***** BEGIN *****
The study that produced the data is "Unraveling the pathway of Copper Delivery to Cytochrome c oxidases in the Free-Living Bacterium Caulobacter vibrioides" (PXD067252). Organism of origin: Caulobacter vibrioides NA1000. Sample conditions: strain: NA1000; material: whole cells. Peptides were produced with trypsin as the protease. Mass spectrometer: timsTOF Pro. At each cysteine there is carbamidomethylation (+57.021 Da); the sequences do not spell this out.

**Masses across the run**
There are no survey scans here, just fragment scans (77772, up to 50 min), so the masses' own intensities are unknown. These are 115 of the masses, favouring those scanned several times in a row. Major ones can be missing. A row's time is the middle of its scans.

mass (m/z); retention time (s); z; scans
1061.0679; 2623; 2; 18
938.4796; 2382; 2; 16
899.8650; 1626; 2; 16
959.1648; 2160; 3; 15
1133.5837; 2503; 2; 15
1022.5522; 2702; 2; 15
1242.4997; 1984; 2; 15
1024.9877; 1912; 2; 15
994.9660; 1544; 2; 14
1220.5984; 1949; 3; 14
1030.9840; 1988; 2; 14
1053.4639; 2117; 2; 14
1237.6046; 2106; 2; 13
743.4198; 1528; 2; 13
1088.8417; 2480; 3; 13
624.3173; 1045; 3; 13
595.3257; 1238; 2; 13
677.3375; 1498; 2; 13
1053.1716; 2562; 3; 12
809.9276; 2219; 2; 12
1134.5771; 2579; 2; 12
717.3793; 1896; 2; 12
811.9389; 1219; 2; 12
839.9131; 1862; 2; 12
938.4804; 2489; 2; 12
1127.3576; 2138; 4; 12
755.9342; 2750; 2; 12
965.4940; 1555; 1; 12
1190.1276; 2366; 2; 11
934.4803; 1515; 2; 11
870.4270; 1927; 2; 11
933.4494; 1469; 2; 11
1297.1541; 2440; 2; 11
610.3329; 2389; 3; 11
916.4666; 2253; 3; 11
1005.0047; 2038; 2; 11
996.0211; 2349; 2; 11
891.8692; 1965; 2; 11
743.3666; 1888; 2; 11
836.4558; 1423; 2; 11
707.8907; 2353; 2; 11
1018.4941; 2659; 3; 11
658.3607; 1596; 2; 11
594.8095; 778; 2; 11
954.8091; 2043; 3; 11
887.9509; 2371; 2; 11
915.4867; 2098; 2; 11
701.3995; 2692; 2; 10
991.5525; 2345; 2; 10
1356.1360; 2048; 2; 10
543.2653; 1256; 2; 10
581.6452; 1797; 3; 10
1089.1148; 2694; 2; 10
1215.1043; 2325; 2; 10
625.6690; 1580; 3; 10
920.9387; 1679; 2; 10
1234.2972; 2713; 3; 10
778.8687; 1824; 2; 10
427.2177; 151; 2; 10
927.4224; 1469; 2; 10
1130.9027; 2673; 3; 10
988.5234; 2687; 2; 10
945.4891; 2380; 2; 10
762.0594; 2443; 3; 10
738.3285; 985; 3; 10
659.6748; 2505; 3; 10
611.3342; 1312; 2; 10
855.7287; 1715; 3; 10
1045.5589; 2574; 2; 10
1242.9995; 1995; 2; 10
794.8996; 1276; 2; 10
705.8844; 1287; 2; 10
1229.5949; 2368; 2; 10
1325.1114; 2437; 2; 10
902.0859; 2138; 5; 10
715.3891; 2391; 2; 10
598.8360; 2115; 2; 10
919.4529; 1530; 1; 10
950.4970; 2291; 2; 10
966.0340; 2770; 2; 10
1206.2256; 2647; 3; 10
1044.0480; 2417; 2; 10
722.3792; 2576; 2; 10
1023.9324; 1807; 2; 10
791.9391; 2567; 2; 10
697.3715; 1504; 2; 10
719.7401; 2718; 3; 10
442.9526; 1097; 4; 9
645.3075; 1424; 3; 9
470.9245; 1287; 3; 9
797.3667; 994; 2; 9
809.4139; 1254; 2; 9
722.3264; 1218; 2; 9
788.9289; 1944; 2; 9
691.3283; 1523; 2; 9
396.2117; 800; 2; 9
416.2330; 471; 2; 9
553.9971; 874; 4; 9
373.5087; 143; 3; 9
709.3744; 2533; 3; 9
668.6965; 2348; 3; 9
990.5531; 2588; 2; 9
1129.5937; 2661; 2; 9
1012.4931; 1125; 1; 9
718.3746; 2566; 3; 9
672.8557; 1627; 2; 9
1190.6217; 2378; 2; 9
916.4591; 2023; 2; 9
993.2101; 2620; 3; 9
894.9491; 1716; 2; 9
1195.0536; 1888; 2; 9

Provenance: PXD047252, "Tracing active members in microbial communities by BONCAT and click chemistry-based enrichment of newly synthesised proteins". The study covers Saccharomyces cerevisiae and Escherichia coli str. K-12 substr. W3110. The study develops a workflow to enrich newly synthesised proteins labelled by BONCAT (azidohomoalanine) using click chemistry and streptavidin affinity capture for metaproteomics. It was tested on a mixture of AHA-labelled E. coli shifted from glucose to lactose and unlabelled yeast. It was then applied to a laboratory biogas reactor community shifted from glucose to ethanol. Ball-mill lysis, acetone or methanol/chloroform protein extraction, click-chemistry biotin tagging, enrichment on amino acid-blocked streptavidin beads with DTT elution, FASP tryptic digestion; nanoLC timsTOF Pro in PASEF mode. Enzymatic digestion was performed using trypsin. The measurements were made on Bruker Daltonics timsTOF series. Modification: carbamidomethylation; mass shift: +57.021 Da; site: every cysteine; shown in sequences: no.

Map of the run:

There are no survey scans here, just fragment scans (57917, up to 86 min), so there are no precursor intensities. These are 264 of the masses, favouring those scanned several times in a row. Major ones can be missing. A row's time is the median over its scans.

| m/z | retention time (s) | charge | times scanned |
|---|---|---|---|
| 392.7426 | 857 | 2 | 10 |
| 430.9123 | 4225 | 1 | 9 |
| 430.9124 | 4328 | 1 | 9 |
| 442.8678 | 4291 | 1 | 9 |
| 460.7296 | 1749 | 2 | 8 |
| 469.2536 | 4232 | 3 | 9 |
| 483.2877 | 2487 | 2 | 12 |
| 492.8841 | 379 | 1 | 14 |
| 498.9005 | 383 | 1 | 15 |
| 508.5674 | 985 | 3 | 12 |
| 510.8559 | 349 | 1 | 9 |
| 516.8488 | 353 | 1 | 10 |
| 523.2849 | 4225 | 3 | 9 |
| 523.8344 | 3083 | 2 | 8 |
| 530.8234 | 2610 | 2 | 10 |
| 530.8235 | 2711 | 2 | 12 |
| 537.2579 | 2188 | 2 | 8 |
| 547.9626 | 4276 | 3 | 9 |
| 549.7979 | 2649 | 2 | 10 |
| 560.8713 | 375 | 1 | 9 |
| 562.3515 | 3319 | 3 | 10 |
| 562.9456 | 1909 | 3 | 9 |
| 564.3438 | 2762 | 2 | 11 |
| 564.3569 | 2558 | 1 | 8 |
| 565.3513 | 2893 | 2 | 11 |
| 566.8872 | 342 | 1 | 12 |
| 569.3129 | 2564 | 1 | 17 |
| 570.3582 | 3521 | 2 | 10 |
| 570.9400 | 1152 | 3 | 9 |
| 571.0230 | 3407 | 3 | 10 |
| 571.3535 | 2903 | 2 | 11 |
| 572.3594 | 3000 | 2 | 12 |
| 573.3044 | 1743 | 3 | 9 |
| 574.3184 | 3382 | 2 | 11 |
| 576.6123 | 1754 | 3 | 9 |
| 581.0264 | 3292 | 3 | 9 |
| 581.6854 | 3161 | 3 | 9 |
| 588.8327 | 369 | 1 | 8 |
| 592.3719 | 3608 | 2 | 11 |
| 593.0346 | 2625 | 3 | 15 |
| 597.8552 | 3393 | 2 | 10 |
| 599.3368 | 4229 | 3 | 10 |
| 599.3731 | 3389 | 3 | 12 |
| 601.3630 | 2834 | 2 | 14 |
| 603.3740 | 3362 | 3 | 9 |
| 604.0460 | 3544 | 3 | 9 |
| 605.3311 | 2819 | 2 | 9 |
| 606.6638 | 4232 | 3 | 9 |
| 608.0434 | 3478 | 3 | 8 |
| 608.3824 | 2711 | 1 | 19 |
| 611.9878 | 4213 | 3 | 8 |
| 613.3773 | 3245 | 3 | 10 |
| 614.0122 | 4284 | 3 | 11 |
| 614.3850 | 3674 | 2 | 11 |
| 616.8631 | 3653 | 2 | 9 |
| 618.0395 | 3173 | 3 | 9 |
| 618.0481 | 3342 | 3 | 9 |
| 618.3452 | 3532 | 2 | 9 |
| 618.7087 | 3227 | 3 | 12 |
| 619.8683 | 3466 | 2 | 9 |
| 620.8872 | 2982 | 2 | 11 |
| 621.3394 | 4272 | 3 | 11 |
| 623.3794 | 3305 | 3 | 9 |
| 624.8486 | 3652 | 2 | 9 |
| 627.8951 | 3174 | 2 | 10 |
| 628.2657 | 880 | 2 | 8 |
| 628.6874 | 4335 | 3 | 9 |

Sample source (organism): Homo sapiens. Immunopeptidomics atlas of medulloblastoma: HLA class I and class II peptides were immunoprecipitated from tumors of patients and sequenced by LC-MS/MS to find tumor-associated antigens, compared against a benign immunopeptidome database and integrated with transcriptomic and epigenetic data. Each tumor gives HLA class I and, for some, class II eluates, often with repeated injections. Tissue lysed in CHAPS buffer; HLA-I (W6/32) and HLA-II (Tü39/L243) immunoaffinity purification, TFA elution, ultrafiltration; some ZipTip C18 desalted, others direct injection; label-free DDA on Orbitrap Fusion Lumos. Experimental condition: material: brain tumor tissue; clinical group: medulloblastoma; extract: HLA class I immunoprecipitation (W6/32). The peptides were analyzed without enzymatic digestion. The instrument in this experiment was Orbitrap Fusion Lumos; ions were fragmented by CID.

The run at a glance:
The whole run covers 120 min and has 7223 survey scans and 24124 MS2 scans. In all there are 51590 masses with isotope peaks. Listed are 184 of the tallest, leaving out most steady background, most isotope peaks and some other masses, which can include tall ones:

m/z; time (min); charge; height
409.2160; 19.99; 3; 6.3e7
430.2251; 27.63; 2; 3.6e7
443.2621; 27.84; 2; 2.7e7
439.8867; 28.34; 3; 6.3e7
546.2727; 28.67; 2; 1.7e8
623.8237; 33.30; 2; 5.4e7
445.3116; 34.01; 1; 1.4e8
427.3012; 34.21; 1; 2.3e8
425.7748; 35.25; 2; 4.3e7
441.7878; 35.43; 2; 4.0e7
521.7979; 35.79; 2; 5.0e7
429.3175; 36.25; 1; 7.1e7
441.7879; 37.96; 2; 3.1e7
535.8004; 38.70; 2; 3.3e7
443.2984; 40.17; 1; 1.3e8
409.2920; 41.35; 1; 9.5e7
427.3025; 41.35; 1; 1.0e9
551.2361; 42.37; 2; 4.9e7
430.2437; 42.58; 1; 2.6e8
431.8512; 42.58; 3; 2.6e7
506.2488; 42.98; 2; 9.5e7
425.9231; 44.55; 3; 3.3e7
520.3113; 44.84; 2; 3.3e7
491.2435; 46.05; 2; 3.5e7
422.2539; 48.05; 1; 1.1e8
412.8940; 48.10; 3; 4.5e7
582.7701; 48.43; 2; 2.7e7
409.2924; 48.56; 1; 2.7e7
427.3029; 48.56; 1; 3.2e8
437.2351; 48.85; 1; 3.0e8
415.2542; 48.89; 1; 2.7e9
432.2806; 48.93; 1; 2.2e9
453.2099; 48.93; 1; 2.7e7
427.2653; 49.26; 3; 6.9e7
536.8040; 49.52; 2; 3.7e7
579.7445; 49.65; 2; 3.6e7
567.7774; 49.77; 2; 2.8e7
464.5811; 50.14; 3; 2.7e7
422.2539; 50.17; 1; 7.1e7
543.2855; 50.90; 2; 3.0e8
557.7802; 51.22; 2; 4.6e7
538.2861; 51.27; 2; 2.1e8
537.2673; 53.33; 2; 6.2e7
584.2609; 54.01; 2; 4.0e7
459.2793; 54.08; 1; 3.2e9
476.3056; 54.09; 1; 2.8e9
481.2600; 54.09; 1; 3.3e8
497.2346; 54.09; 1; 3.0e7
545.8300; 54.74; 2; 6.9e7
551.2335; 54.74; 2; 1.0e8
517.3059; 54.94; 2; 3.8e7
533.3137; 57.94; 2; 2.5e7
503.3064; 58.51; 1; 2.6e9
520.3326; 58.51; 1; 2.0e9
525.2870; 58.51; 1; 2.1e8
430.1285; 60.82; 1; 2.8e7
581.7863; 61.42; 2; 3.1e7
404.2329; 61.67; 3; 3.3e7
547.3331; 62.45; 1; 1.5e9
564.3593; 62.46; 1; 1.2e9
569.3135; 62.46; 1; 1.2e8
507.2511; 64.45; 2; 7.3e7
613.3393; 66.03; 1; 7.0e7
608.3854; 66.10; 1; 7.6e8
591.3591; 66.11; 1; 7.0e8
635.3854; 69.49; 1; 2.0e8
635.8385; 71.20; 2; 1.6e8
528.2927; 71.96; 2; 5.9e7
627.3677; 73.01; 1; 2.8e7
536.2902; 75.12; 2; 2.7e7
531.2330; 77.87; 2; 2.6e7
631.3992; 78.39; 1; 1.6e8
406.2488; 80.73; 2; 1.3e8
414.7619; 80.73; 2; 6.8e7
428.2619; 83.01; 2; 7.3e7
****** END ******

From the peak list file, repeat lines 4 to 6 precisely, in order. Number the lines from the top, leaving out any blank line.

mass (m/z); retention time (s); z; scans
1061.0679; 2623; 2; 18
938.4796; 2382; 2; 16